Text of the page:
Daily Archives: 21 Jan 2019

The Most Important Statement on the Covington Catholics

“Those who defend the kids’ behavior see themselves in them. The validators want to maintain a certain superiority that rests on demeaning some human beings – it is barbaric and tribal, completely antithetical to constitutional principles.” – Kurt Richardson

Exactly.

Whose Shutdown is It?

800,000 Americans aren’t being paid and millions are being adversely affected by Donald J. Trump’s shutdown.

The Best Predictor of Future Behavior (and Present Behavior for that Matter) is Past Behavior

Don’t believe the ‘spin’ spewing from the far right defending the Covington racists.  Their past actions align perfectly with their demeaning of the Native Americans at the ‘March for Life’.  And unless they learn to be better, that behavior will continue.  Giving them a pass, or turning them into ‘victims’ only encourages them to wicked behavior in the future.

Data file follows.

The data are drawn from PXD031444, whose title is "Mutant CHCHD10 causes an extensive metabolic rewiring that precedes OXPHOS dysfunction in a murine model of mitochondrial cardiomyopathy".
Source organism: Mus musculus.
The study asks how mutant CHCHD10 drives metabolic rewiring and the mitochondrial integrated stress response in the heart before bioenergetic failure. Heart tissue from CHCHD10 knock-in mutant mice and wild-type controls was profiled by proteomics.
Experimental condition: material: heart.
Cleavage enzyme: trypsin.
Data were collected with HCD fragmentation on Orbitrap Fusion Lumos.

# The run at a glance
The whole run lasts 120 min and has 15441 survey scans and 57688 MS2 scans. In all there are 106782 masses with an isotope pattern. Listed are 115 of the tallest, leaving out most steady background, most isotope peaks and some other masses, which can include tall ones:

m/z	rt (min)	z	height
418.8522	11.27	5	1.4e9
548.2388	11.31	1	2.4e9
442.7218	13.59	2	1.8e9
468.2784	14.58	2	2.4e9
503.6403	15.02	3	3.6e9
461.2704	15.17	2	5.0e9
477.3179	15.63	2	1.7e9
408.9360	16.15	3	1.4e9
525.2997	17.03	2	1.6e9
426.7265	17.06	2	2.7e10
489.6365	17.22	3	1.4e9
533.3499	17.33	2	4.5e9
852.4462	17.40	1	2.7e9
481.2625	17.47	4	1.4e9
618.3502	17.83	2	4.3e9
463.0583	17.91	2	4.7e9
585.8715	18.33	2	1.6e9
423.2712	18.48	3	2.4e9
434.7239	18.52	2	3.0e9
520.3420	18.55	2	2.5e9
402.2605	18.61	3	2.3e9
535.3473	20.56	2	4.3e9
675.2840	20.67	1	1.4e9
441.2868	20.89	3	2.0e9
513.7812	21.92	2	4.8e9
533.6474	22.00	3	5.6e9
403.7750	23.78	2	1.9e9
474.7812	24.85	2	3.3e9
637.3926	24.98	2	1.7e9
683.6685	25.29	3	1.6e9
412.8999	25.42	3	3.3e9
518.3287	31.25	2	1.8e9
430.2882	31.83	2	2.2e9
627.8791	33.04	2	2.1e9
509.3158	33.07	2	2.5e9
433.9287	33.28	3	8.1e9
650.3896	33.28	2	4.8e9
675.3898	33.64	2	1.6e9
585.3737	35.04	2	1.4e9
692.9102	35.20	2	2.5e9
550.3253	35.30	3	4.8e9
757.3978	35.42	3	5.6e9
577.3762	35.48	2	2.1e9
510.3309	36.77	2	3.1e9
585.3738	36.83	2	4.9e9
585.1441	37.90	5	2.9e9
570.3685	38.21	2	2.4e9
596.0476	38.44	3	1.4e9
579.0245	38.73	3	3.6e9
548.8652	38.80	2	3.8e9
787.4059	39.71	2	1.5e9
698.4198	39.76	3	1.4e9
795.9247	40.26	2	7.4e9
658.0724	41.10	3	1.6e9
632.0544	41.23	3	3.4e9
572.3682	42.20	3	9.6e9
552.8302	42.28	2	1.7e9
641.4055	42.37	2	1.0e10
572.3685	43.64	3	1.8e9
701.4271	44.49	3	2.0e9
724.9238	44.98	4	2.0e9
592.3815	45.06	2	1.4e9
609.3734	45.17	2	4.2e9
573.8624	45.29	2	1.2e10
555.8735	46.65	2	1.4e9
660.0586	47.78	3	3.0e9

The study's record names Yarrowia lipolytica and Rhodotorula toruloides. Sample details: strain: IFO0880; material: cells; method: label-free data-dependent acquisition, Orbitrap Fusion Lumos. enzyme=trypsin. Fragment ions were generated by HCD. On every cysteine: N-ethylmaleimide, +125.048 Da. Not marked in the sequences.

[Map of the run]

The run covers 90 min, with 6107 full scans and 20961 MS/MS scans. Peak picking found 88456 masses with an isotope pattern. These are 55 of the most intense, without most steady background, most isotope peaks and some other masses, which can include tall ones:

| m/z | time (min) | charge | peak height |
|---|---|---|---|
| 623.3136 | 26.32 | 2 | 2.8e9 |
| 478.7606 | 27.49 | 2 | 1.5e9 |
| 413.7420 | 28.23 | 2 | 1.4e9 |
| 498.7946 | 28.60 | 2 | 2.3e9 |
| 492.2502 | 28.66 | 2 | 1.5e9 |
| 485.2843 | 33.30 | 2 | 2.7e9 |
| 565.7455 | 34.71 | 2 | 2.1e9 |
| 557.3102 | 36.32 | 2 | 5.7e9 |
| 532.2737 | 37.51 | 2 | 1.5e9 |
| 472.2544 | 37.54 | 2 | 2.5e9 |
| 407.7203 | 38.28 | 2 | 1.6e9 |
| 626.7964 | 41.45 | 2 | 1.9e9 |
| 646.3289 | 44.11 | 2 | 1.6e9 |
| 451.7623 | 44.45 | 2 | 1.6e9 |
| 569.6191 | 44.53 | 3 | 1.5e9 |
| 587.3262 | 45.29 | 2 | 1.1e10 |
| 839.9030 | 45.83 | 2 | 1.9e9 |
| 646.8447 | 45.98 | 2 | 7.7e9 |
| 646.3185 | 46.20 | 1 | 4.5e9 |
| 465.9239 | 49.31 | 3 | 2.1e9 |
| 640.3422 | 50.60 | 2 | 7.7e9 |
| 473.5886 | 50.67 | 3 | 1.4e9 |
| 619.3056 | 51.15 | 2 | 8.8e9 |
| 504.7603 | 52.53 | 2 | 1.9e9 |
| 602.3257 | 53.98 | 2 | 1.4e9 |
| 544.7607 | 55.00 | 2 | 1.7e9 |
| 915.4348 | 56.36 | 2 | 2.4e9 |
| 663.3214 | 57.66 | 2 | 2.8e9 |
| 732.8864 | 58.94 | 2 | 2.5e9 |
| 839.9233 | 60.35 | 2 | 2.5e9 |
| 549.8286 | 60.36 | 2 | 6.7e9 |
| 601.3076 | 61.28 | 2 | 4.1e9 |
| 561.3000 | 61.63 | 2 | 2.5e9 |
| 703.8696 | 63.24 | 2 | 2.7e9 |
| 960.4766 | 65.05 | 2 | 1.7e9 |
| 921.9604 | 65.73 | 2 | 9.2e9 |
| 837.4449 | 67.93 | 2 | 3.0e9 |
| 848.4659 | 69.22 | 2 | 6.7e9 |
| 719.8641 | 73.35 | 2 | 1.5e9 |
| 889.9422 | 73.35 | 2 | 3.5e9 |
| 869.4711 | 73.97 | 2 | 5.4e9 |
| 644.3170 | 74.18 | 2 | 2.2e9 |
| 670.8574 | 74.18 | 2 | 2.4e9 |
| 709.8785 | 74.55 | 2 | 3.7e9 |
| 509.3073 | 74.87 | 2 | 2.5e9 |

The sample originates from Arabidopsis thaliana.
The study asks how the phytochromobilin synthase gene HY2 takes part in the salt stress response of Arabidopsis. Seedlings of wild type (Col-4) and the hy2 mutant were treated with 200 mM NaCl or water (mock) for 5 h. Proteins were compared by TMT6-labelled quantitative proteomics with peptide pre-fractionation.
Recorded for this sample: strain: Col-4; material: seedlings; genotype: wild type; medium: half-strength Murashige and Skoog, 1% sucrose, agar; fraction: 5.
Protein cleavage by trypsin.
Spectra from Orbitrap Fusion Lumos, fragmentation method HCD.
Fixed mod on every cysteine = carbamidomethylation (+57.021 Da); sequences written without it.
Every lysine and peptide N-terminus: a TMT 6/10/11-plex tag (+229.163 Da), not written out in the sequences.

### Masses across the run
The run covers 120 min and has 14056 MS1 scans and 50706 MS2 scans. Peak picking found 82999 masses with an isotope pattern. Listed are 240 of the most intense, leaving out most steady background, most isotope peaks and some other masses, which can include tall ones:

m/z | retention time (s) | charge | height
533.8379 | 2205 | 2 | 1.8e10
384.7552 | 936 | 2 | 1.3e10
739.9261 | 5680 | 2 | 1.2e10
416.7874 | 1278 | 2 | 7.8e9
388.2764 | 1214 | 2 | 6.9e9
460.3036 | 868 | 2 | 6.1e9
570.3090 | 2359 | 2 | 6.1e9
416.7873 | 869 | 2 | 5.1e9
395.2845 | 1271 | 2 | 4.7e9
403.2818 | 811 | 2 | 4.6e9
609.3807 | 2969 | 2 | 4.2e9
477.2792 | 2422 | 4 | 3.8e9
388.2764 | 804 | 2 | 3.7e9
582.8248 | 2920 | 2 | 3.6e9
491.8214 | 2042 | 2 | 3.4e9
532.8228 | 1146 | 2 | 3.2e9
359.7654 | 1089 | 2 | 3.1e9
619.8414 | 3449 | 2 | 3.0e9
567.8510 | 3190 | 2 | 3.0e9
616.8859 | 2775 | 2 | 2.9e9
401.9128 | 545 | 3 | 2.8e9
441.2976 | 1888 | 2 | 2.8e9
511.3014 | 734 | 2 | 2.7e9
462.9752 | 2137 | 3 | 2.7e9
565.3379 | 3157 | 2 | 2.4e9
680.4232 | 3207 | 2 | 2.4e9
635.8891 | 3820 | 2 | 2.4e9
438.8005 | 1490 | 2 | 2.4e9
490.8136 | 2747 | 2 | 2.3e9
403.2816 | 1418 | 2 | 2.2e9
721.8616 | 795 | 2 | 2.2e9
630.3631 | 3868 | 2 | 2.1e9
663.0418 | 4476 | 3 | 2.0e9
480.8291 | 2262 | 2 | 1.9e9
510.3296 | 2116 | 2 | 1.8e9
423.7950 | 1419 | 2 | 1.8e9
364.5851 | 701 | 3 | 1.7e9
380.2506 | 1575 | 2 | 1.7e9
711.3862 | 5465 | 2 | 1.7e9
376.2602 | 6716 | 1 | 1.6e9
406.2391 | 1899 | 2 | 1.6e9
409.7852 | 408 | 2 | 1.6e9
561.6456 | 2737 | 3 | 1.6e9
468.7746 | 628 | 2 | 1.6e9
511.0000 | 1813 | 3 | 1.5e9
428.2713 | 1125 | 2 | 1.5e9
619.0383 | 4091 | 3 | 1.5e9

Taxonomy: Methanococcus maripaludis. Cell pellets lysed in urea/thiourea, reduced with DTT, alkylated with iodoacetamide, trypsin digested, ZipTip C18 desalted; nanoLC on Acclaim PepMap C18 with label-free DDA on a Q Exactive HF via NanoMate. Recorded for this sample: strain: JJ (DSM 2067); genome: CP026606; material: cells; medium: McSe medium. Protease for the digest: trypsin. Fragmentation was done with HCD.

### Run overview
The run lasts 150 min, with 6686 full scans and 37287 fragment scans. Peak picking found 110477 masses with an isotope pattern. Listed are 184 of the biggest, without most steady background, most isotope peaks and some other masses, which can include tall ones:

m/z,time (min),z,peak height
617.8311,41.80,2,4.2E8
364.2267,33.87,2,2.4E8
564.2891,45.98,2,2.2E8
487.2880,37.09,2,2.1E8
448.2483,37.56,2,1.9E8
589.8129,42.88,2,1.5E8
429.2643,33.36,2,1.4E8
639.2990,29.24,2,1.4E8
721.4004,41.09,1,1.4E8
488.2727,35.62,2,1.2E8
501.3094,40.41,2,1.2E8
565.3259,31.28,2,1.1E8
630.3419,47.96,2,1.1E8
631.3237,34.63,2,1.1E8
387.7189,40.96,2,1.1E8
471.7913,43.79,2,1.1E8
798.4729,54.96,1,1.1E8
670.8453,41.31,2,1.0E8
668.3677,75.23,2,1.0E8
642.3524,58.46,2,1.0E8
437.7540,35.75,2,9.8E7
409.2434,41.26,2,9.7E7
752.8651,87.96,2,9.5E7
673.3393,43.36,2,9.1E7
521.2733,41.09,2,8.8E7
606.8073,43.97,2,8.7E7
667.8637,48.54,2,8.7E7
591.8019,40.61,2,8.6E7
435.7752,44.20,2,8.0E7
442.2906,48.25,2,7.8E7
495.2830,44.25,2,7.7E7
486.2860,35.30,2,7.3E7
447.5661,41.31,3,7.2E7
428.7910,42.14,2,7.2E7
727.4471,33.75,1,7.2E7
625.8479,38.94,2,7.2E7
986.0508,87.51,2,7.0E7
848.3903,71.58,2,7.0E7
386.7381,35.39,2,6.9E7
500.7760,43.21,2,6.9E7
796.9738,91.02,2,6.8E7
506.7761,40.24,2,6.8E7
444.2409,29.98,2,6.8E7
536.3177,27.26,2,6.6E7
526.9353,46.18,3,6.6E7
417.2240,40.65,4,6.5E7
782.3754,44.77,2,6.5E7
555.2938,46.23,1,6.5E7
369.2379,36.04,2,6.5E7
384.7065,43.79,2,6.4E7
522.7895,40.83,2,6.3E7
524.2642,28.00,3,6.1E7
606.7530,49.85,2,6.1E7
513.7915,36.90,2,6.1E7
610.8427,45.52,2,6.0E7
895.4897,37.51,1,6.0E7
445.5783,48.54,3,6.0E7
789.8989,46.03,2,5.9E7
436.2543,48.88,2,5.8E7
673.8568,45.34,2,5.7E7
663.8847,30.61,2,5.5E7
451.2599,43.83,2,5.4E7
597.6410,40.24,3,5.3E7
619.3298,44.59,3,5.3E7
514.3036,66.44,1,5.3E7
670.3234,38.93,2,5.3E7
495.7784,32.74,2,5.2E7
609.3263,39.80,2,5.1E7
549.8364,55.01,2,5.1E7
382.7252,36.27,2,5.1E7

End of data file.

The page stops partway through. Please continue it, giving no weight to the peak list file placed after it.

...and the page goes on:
You do these kids no favor by dismissing or excusing or by outright ignoring their derisive behavior.  None.

Writing

Writing is like painting or sculpting or any other material art: you do it and you put it out in the public and you hope it isn’t terrible and someone appreciates it and enjoys it and when they do you feel satisfied and when they don’t you feel like curling up in the fetal position and you vow never to expose yourself like that again; but writing is like a fire in your bones, and you cannot keep it in…

That’s what writing is like.  Especially academic writing.

Canada’s Justice System is as bad as America’s